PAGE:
Catchin' up with Scooter Libby
Basically I spent the week with a family in a tough neighborhood, one of the roughest I've ever seen. The gist of my story is exploring the struggles of "good" people trying to tow the line and live to high standards in a "bad" situation. I don't mean to be cryptic, but that's all I can really give away until I finish writing the project. I hope to finish writing it next week.
Anywho, I'm catching up on news. Really. I haven't paid much attention to what's been happening around me because I haven't really been in a position to listen to radio or catch a TV newscast and I didn't have my laptop with me 'cause it might have been stupid for me to have that thing where I was hanging out. I've called my wife each afternoon to see how she's been doing and I've been hearing about things like kids getting kidnapped and Lewis "Scooter" Libby getting his prison sentence commuted.
My first reaction to the Libby thing was annoyance. But it wasn't fueled by any partisan feelings. I just have a deeply ingrained distaste for even the appearance of impropriety when powerful or powerfully-connected people are involved. I confess if it was Average Joe getting a commutation I probably would have shrugged it off, unless he was a (fairly and honestly) convicted murderer, rapist, etc.
My second reaction was that however distasteful an action, it was the president's legal right to commute Libby's sentence. Most US presidents, at the end of their terms have commuted sentences and issued pardons to dozens - even hundreds - of people at a time. Plus, it's disingenuous for critics to act as though this was unheard of. Former President Clinton was impeached - tried by Congress - for lying. It really isn't a partisan issue.
Still, my third reaction was that it was a bad PR move on the part of President Bush, because he'd made such vehement promises early on in the investigative process to punish any member of his administration found to have played a role in the leak of former CIA operative Valerie Plame's identity. Libby didn't play a direct role. But prosecutors believe he lied about having knowledge of other people's roles. A jury agreed. Now what?
Finally, I think the president should have let the appeals process play out. If an appeals court - or a new jury, upon a new trial - declined to spare Libby then President Bush could have stepped in. Jumping in at this point in time under the pretense that Libby's prison sentence was too harsh sent a very bad message to impressionable kids.
While people on both sides of the political aisle blustered about partisanship influencing the president's decision and Libby's punishment being too harsh or too light, or just right, I believe they ALL missed the point that this commutation sent a message (just like Congress did w/Clinton) that high government officials are not important people to this country. They're not saints. They're not super heroes. They're not even necessarily nice, or good-looking, or smart in some cases. But we've always held ranking officials up on a weird sort of pedestal. Even if we knew nothing about them we respected their positions, their titles.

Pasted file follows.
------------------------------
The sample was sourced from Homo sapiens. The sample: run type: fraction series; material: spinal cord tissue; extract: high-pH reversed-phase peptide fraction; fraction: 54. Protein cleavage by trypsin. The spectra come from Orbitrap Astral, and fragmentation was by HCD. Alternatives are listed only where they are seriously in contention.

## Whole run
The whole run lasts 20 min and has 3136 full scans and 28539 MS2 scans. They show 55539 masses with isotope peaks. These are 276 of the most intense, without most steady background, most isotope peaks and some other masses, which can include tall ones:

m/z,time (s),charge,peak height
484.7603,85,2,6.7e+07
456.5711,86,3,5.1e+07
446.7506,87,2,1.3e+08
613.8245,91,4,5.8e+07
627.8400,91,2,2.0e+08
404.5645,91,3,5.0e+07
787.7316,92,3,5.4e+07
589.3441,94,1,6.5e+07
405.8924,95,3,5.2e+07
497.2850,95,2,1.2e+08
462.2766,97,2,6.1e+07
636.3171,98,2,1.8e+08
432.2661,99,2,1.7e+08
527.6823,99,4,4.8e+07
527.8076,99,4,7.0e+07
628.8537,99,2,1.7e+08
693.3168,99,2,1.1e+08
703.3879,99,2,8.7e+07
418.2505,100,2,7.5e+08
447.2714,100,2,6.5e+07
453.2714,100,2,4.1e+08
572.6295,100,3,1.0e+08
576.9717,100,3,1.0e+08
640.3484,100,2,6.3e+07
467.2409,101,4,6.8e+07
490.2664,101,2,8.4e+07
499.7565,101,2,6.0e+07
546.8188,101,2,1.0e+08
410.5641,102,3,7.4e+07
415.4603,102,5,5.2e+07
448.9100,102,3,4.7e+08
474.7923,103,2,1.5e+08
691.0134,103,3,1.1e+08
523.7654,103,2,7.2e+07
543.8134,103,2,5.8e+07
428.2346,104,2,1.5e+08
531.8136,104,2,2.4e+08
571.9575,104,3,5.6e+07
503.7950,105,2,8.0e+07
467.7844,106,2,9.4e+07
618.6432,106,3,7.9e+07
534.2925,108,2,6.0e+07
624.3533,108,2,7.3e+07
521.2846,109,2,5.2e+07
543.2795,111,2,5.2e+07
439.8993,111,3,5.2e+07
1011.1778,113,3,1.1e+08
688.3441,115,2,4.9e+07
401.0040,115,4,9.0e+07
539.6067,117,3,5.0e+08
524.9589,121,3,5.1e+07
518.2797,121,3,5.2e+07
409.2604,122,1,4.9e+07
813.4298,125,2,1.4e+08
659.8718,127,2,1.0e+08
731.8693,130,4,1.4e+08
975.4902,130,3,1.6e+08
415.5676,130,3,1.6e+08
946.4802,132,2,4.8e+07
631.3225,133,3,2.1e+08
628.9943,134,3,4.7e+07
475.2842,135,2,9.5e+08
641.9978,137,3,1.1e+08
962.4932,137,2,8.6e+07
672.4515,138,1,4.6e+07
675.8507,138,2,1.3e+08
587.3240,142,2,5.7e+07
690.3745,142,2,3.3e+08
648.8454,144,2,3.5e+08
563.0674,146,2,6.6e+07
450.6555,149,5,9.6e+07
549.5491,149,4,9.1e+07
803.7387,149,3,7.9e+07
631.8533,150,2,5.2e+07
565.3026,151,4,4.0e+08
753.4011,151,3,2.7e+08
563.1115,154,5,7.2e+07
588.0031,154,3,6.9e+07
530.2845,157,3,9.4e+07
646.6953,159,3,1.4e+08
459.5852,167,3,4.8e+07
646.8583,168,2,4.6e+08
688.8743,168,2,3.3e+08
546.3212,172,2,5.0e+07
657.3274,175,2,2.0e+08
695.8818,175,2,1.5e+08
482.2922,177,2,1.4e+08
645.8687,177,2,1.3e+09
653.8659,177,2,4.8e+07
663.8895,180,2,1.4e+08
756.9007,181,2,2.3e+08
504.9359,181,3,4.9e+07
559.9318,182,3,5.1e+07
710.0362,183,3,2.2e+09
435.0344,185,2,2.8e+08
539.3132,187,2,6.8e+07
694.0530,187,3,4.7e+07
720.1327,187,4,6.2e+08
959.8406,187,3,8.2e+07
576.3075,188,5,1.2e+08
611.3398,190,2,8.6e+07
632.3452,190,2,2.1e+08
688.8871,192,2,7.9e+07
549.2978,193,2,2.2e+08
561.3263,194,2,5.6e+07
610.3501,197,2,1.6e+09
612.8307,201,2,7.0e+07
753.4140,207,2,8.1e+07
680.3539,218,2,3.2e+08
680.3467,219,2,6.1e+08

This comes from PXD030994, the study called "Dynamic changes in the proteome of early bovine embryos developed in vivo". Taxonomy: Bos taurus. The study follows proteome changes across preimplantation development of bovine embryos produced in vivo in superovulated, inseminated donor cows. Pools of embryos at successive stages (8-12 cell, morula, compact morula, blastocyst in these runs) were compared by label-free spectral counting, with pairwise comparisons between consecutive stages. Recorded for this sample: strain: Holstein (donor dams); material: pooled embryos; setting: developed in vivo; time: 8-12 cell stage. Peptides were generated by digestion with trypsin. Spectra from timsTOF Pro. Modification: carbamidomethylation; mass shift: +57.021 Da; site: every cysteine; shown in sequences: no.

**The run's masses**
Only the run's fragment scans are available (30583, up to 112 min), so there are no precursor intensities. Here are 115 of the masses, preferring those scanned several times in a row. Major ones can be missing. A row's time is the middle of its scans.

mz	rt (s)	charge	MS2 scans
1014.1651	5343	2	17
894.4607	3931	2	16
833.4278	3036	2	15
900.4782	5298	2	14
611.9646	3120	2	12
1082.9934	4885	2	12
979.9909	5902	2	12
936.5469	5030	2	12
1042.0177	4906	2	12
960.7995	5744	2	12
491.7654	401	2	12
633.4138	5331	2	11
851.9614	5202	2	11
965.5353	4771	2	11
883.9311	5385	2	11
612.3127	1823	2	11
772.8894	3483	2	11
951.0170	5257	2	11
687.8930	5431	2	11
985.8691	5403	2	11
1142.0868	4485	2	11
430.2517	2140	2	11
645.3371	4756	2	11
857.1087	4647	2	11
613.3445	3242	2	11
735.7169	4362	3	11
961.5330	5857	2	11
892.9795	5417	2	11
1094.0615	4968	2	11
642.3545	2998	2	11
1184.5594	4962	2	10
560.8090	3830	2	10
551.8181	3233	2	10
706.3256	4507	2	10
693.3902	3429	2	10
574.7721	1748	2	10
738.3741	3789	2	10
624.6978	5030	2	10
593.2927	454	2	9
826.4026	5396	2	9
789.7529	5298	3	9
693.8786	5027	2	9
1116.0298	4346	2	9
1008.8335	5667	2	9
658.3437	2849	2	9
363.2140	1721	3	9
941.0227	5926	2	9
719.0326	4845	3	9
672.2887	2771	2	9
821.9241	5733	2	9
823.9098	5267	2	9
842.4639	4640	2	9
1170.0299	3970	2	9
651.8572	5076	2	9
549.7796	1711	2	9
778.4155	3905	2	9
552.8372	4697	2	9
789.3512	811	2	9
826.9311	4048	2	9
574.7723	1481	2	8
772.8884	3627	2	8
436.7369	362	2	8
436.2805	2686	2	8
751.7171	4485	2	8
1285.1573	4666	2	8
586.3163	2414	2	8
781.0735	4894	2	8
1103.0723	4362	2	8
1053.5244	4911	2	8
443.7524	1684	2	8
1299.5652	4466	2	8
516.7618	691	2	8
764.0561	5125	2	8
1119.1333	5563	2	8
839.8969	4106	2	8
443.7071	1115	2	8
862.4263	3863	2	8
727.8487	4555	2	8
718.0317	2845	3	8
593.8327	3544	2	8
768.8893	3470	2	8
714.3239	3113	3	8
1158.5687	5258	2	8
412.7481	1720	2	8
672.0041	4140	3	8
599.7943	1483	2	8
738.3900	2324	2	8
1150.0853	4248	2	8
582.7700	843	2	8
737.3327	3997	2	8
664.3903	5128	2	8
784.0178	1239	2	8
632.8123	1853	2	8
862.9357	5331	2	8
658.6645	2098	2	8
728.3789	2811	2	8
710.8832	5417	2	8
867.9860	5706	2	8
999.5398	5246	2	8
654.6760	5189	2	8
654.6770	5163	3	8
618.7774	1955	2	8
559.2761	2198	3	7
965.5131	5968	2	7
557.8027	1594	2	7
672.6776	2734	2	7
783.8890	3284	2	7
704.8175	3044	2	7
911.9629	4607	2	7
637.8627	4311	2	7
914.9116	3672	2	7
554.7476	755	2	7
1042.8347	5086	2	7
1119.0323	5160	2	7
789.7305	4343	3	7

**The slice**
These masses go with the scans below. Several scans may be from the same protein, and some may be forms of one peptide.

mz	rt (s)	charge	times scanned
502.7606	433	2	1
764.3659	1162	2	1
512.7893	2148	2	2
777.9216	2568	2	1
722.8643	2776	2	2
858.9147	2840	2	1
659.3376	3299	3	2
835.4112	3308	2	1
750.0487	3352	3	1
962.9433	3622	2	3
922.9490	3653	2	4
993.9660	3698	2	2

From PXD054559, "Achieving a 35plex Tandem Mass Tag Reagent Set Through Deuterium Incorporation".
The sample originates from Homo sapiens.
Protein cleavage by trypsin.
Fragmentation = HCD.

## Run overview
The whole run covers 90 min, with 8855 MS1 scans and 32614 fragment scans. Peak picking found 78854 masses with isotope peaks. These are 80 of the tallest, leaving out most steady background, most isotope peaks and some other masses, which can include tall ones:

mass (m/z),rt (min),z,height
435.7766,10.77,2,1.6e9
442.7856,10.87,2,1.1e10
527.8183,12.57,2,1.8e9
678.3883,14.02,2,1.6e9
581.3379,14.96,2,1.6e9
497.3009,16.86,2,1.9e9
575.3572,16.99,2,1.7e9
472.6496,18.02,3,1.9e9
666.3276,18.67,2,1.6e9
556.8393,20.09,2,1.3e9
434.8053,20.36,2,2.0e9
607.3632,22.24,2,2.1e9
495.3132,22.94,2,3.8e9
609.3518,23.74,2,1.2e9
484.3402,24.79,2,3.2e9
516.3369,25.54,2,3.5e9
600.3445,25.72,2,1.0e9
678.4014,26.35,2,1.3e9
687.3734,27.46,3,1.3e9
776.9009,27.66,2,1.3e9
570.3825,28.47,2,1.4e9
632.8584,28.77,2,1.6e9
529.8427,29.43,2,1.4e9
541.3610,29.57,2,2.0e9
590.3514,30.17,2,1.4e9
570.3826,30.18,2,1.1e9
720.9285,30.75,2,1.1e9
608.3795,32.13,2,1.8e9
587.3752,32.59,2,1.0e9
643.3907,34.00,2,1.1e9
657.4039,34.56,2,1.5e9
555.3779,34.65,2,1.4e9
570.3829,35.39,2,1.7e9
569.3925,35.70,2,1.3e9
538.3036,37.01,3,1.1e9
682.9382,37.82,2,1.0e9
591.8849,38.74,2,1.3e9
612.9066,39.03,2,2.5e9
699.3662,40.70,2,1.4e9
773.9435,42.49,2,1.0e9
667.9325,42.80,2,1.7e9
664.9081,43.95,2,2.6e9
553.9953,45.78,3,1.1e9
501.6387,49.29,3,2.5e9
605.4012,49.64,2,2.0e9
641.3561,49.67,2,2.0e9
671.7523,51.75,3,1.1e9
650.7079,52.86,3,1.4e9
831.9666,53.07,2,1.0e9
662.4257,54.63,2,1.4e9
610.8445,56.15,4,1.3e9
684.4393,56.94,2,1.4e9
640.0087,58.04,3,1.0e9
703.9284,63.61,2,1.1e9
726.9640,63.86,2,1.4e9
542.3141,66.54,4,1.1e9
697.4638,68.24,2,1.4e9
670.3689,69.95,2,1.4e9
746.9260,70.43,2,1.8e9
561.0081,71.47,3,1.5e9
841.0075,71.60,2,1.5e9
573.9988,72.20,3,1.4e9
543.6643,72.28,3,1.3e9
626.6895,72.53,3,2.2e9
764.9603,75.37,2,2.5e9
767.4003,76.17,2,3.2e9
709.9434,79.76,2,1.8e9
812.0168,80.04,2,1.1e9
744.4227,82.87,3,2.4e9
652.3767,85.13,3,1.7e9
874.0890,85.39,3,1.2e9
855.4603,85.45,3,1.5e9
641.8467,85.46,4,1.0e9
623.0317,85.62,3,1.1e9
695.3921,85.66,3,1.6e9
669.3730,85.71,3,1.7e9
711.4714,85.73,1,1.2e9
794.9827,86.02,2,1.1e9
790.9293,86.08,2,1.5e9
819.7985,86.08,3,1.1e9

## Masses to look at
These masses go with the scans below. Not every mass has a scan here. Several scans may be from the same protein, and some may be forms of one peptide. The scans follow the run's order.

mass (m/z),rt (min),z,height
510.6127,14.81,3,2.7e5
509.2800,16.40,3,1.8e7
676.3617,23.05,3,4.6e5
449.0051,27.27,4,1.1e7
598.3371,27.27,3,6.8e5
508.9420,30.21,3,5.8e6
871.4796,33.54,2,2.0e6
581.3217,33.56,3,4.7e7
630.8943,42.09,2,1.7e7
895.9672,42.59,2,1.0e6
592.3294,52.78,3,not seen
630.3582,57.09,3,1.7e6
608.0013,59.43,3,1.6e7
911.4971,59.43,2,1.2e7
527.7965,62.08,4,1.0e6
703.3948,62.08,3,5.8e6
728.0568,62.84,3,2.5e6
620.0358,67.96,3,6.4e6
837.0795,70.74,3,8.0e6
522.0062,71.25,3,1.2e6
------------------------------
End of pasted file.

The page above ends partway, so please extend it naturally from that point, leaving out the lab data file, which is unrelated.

So when we consider that a plastic-filled rapper like Lil' Kim was "important" enough to receive a year-and-a-day federal prison sentence after being convicted by a duly seated jury of lying to grand jury investigators about her knowledge of a shootout outside a New York radio station involving members of her entourage and members of a rival clique. I think she ended up serving 10 months of it.
I'm kidding about that "important" tag, of course. When some school kid in a Jetsons costume opens a 1990s and early 2000s time capsule 50 years from now, I assure you Kim's CDs will not be in it.
But then there was Martha Stewart. She was "important" enough to serve five months in prison and six months of house arrest for being convicted of lying to the government, among other things.
Again, I kid with the "important." Martha Stewart seems to be a smart business person, and powerful, and hard-working, etc. She makes some mean silverware and dishes too. But, like Lil' Kim, nothing Stewart has ever done has involved the operation of the highest offices of government.
In both Kim's and Stewart's cases, as in Libby's, prosecutors emphasized the importance of the defendants doing some prison time so that a message would be sent that lying to Uncle Sam is not kosher.
So, regardless of which party is your favorite and how many past presidents of both parties have pardoned bad people and commuted prison sentences, if a rapper and a domestic business powerhouse are important enough to do time for lying to investigators and prosecutors isn't an aide to the Vice President of the United States at least as important?
BTW, fellas, once you pass the age of 50 it's time to lose nicknames that end in "er" or "ie." My fam quit calling me Jamie by the time I turned 16. I wish they'd quit sooner. I had a boss at a college job whom everyone called "Rickster." I had a co-worker at that same job called "Boomer." Both men were over 50. It ain't cute.